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Knitting / Apparel

A First Look At Fall 2001

Premiere Vision organizers launch a new fabric show in New York City.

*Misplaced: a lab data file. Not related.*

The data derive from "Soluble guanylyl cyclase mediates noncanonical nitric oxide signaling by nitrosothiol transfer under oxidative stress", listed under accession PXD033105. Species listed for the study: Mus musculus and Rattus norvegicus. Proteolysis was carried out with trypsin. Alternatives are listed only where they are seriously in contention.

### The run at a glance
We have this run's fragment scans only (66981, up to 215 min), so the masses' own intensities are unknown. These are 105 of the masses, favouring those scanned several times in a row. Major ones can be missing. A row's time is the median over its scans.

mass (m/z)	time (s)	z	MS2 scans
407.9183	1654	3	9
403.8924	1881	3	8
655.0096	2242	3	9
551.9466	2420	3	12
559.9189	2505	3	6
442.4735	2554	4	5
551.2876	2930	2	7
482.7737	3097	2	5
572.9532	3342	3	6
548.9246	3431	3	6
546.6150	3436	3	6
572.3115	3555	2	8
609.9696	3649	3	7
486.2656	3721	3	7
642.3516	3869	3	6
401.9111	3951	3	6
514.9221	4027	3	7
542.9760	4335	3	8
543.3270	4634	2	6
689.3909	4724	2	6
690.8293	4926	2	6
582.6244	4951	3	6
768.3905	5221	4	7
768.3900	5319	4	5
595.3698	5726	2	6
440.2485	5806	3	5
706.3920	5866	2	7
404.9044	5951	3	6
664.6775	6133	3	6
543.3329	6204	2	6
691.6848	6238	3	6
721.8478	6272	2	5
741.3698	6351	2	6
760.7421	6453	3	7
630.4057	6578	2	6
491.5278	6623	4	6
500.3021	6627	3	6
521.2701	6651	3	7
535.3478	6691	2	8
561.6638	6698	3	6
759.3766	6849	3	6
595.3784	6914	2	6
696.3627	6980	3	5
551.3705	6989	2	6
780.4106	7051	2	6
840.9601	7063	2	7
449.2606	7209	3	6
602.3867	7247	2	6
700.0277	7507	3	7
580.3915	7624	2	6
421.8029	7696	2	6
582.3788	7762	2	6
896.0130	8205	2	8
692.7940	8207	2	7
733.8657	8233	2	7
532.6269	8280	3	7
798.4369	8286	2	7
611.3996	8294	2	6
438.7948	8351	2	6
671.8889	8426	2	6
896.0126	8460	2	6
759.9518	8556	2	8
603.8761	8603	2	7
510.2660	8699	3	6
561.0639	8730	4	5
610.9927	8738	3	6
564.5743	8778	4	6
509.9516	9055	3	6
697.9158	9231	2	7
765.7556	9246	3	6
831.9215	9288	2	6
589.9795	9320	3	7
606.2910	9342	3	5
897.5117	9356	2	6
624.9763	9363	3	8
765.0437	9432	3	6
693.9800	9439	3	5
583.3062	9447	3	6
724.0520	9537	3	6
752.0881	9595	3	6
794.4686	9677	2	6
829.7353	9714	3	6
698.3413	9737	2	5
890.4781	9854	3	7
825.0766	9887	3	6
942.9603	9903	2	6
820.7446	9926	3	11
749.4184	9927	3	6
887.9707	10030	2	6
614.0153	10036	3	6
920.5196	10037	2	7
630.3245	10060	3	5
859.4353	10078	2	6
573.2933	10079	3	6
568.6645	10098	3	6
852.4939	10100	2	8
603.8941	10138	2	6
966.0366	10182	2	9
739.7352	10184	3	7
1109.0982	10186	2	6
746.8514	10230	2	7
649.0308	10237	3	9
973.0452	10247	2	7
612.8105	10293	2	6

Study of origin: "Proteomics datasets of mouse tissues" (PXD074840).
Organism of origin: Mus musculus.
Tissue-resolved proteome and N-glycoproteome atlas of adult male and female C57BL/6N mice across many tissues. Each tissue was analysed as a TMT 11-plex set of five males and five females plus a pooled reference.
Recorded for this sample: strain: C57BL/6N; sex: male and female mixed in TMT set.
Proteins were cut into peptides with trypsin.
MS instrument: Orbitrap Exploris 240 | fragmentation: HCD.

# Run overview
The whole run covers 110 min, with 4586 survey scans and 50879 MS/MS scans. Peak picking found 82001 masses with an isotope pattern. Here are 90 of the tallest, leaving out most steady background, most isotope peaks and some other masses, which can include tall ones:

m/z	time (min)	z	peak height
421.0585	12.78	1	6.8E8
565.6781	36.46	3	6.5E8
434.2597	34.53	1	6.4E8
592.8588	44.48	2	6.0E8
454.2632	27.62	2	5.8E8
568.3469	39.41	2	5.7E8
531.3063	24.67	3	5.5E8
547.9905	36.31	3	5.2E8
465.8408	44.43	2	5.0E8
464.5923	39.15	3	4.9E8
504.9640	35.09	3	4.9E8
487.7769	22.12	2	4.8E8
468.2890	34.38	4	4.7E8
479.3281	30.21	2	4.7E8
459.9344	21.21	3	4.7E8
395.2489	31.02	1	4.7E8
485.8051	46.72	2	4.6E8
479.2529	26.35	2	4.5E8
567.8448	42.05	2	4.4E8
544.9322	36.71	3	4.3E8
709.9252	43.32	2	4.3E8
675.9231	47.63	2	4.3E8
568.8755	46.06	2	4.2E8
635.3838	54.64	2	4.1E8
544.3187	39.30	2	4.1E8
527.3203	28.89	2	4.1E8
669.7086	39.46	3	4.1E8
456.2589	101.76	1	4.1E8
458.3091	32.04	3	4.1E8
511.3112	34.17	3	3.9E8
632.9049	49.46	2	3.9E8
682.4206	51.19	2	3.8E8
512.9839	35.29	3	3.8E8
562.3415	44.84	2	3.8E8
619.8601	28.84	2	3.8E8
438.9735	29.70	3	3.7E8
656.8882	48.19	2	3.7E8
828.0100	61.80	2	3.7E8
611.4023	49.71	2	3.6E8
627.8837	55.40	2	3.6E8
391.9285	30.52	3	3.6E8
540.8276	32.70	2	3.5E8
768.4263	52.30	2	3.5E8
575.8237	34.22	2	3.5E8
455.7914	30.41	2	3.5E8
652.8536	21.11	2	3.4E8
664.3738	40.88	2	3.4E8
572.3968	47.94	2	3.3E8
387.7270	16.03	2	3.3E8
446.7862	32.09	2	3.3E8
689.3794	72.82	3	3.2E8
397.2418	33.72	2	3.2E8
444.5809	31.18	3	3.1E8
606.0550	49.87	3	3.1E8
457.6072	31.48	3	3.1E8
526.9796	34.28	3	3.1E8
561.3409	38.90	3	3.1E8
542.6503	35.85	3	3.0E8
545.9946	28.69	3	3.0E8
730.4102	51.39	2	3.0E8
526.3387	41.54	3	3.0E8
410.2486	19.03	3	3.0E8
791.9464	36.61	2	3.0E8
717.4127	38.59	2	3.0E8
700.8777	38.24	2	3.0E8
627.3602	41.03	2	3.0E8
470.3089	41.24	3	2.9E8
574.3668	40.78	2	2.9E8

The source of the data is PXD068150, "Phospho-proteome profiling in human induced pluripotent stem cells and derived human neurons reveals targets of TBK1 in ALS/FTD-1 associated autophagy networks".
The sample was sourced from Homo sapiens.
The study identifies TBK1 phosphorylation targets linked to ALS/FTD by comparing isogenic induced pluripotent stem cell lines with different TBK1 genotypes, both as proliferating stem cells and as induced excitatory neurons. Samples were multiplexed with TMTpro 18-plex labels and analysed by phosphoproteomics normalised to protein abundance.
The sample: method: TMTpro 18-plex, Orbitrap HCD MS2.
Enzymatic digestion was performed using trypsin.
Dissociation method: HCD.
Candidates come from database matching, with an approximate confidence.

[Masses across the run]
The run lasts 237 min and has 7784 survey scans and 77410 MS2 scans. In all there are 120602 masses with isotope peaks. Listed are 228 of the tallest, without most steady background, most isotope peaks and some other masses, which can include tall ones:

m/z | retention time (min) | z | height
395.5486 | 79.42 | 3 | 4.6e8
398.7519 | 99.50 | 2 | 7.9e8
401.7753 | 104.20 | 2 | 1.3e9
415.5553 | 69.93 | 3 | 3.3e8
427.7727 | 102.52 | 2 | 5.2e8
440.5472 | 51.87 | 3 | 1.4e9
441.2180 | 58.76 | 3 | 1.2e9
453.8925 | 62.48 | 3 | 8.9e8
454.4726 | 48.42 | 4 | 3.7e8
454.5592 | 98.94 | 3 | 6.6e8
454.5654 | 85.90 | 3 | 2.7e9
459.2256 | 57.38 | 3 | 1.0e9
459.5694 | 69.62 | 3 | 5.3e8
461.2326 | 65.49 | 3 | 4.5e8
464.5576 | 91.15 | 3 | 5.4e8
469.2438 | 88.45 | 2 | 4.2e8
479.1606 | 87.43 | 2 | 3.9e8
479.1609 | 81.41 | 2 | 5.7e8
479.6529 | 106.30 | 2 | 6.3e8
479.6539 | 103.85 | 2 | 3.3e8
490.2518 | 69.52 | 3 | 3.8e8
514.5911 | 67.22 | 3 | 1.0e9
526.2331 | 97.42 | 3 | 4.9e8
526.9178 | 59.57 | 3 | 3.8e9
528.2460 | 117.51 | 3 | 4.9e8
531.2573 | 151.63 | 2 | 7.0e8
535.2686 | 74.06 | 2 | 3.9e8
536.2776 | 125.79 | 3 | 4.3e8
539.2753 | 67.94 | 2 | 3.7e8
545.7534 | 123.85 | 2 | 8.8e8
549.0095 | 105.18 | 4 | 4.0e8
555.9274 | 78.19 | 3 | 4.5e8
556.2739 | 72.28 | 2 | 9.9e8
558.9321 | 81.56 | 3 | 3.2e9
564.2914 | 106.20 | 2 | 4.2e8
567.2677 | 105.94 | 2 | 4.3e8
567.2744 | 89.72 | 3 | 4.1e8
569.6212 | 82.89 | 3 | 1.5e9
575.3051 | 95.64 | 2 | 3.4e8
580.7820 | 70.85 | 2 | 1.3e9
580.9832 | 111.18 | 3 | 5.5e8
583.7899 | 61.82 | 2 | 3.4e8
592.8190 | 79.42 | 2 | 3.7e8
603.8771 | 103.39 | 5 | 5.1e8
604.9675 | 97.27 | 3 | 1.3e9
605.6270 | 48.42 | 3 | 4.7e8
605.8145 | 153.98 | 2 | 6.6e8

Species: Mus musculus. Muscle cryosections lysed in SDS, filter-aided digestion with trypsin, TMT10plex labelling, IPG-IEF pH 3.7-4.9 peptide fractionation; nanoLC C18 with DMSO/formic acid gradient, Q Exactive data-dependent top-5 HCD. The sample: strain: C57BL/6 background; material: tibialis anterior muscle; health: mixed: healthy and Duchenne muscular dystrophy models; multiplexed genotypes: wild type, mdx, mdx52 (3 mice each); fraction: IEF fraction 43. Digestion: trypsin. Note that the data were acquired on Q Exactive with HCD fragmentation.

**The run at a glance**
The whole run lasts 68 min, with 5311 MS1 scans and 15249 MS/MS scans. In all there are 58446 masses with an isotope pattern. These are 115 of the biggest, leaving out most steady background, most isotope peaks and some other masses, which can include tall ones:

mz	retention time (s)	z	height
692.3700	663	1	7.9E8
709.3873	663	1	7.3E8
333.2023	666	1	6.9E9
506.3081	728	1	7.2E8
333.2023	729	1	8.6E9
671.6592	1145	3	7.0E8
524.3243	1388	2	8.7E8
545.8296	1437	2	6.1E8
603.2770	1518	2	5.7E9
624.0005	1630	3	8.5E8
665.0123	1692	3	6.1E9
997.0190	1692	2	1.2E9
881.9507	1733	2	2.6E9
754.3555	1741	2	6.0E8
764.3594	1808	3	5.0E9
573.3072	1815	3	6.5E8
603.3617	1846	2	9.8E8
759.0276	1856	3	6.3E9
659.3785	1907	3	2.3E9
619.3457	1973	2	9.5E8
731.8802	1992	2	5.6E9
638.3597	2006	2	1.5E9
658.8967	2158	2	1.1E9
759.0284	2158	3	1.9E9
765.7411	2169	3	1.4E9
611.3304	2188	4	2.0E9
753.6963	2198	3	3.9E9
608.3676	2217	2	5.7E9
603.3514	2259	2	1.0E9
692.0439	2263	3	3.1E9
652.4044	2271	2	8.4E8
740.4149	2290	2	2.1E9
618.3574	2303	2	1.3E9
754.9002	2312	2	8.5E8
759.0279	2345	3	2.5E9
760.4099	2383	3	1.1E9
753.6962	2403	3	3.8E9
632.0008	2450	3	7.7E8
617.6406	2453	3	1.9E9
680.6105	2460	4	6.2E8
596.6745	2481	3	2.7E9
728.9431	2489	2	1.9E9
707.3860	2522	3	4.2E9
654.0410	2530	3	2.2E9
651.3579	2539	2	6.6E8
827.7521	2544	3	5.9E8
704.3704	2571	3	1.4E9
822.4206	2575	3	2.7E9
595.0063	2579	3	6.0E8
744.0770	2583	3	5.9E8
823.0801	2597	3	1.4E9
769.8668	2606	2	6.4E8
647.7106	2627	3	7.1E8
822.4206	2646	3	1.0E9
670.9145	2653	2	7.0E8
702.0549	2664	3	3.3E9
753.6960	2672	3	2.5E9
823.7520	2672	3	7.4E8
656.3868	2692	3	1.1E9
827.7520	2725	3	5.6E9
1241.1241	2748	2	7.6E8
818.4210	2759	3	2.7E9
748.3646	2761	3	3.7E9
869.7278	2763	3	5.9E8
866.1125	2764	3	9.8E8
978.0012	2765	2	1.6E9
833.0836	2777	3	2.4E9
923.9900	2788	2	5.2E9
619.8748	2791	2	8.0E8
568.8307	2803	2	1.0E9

A First Look At Fall 2001 Premiere Vision organizers launch a new fabric show in New York City.Four days after Bastille Day, the French organizers of Premiere Vision took New York by acclaim with a new fabric show. Called European Preview, the show presented 145 textile companies from nine European countries and the beginnings of their lines for the Fall 2001/Winter 2002 season. Three thousand buyers were pre-registered. The response from buyers and sellers alike was enthusiastic.Frank Iovino, president, Miroglio Textiles USA, subsidiary of the Italian vertical, said, Finally, New York has a textile show to be excited about. This is the best show Ive ever seen in this country, which proves it can be done.Jim Gordon, agent for six exhibitors from France and Italy, said, There is a good exchange between mill and buyer. Were writing sample orders and meeting new potential customers. None of our lines is completely ready for Fall, but were getting good feedback about color, pattern and texture. We can play customer reaction back to the mills we represent so they can adjust their lines accordingly.George Hall, from the private label division of AMC, said, After two full days here, I know what colors, patterns and textures I will do for Fall. And I have found a lot of new fabric resources. Banana Republic was looking for laces, and Lands End was shopping woolen lines. Both were pleased with the new offerings.Phyllis Hewett, Sara Campbell, said, I really feel I have a good idea on where to go for Fall. I can see a lot here in a short time. I dont cover the shows in Europe, so European Preview is a tremendous help. Hewett was sampling tweeds and fabrics with surface interest, anything that doesnt look flat, she said.Regino Collazo, creative director, Renar, mentioned the colors being shown. Im interested in unusual combinations of color, such as orange with purple, he said. Domenico Sabella, senior signature designer, Halston, was looking at hand-painted jacquard velvets at Bianchini. Sheila Marks, Bill Blass, noted the quality of the exhibitors and ease of covering lines.Tweeds And Surface Interest In Wool SectorAs in Premiere Vision, fabrics were organized by sector. There were nearly 60 exhibitors in a sector designated wool-type fabrics. Thomas Brochier, who heads up the New York office of the French woolen company de Cathalo, said that 60 percent of the line was complete. Our customers are looking for anything that is soft, has a luxurious look, surface interest and feels comfortable. Ropy tweeds with a soft hand and checks were of interest.This show gives us an early indication as to what will be important, Brochier continued. Our mills can further develop the season based on this information. One new fabric technique, which buyers sampled for outerwear, is a membrane that is adhered to the inside of a fabric. It is lightweight, supple, breathable and water-repellent. Brochier likened it to Gore-Tex®. We can do it on any fabric in our line, he said, showing a jacket in a blend of wool/cashmere/angora.Axel Delacroix, Hauterive (Chantal Fabrics), also mentioned fabrics with a softer touch. Mohair is important in our line for Fall 2001. Big checks and stripes are of interest. Widely spaced patterns are new, he said, showing a pinstripe engineered so trousers can be tailored with just one stripe running down a pant leg front, another down the back.Mohair was strong at Carreman (Gordon Textiles). Suitings and coatings turned up with hairy surfaces, rather than the expected fluffy looks. Stretch was shown in almost everything, for both comfort and performance. In suiting fabrics, stretch is there for comfort and to help a garment maintain a wrinkle-free, well-tailored look, said Olivier Clanet. For sportswear, Clanet showed denim in a blend of wool/polyester/Lycra®.Sueded surfaces and brushed piles turned up in a lot of lines. Carreman showed downy-surfaced engineered stripes in degrade colorings. Metallics were another strong, continuing trend. Carreman has done them with subtle go1d windowpane patterns running through classic Prince of Wales checks. Donegal tweeds were in abundance. Carreman will show an expanded line at Premiere Vision.Stretch wools turned up in several Italian lines. Milior showed wool/Lycra blends in a range of suiting fabrics and in jacquards. It is very popular for menswear, said Miliors U.S. agent, Larry Lazinsky, Gordon Textiles. For early Fall, Milior showed a new fabric called Superbo, which is a very lightweight, cotton/nylon/Lycra blend with a satin touch. Wool/viscose/Lycra was shown in soft, brushed-back checks. Rustic homespuns in wool blends were another highlight.Fred Rothman of the U.S. office of Picchi also mentioned mohair. He showed it in hairy pile fabrics blending mohair with wool and nylon. There were a lot of double-faced fabrics here, including denims reversing to faux leathers and nubby Donegal tweeds reversing to flat flannels embossed to simulate the look of lace. Lightweight, washed wools, animal skin patterns and laser-cut fabrics completed this line.Mohair EmbroideryAt Linea Tessile Italiana (Stacy Horne), mohair blended with alpaca was shown in boucles and brushed fabrics. The fabrics were luxurious, soft and very lightweight. Mohair was also used as an embroidery yarn on net. Colors coordinated with yarn-dyed patterns. Pile surfaces here were velvety; some had an upholstery look, while others were printed, crushed or laser-cut.Ferrarin (Gordon) showed soft-hand, lightweight Shetlands and tweeds. Pebbled textures, open weaves and coordinating patterns were woven in blends of wool/angora/cashmere and wool/viscose/spandex. Black-and-white combos and soft colors were emphasized.In the knitwear section, Nello Gori (Francesca De Vito) had suede-backed faux furs. There were shaggy lamb look-alikes, shearlings, and bi-colored or tonal jacquards. Space-dyed jerseys, thick crochet knits in tonal colors, woven suede shirtings and double-faced washed canvas were other noted fabrics.At Dondi, early indications showed that soft-hand, sueded knits and structured knits will make a comeback. Marioboselli Jersey (Horne) pointed out sueded surfaces, panne velvets, jacquards and prints in large-scale angular patterns.There was a lot of novelty in denim at Bonduel (Nuvotex). It was shown flocked, printed, iridescent and spot-emerized to form a pattern. Following the trend toward sueded surfaces, the company offered double-faced denims reversing to suede.Fake leathers had a burnished, metallic appearance at Griffine (Gordon). Reptile and ostrich skins were depicted flat or in relief to resemble the real thing. Some of the leather look-alikes had a soft, supple hand, while others were shiny or pearlized. A dry-hand, lightweight, coated fabric on a cotton substrate was pointed out as a popular fabric for menswear.Gartex (Gordon) showed a diversified line. A double-weave boucle in a wool/viscose/nylon blend had a random, raised texture. Another in a blend of cotton/wool/nylon was iridescent on one side, reversing to a very soft, brushed surface. Mohair was blended with nylon, acrylic and Lycra. There were bi-stretch wools, mohair jerseys, stretch satins and taffetas, and stretch leather looks. Velvets were sporty or elegant with ribs, permanent pleats, panne and lustered surfaces.Cotton/Lycra Shirtings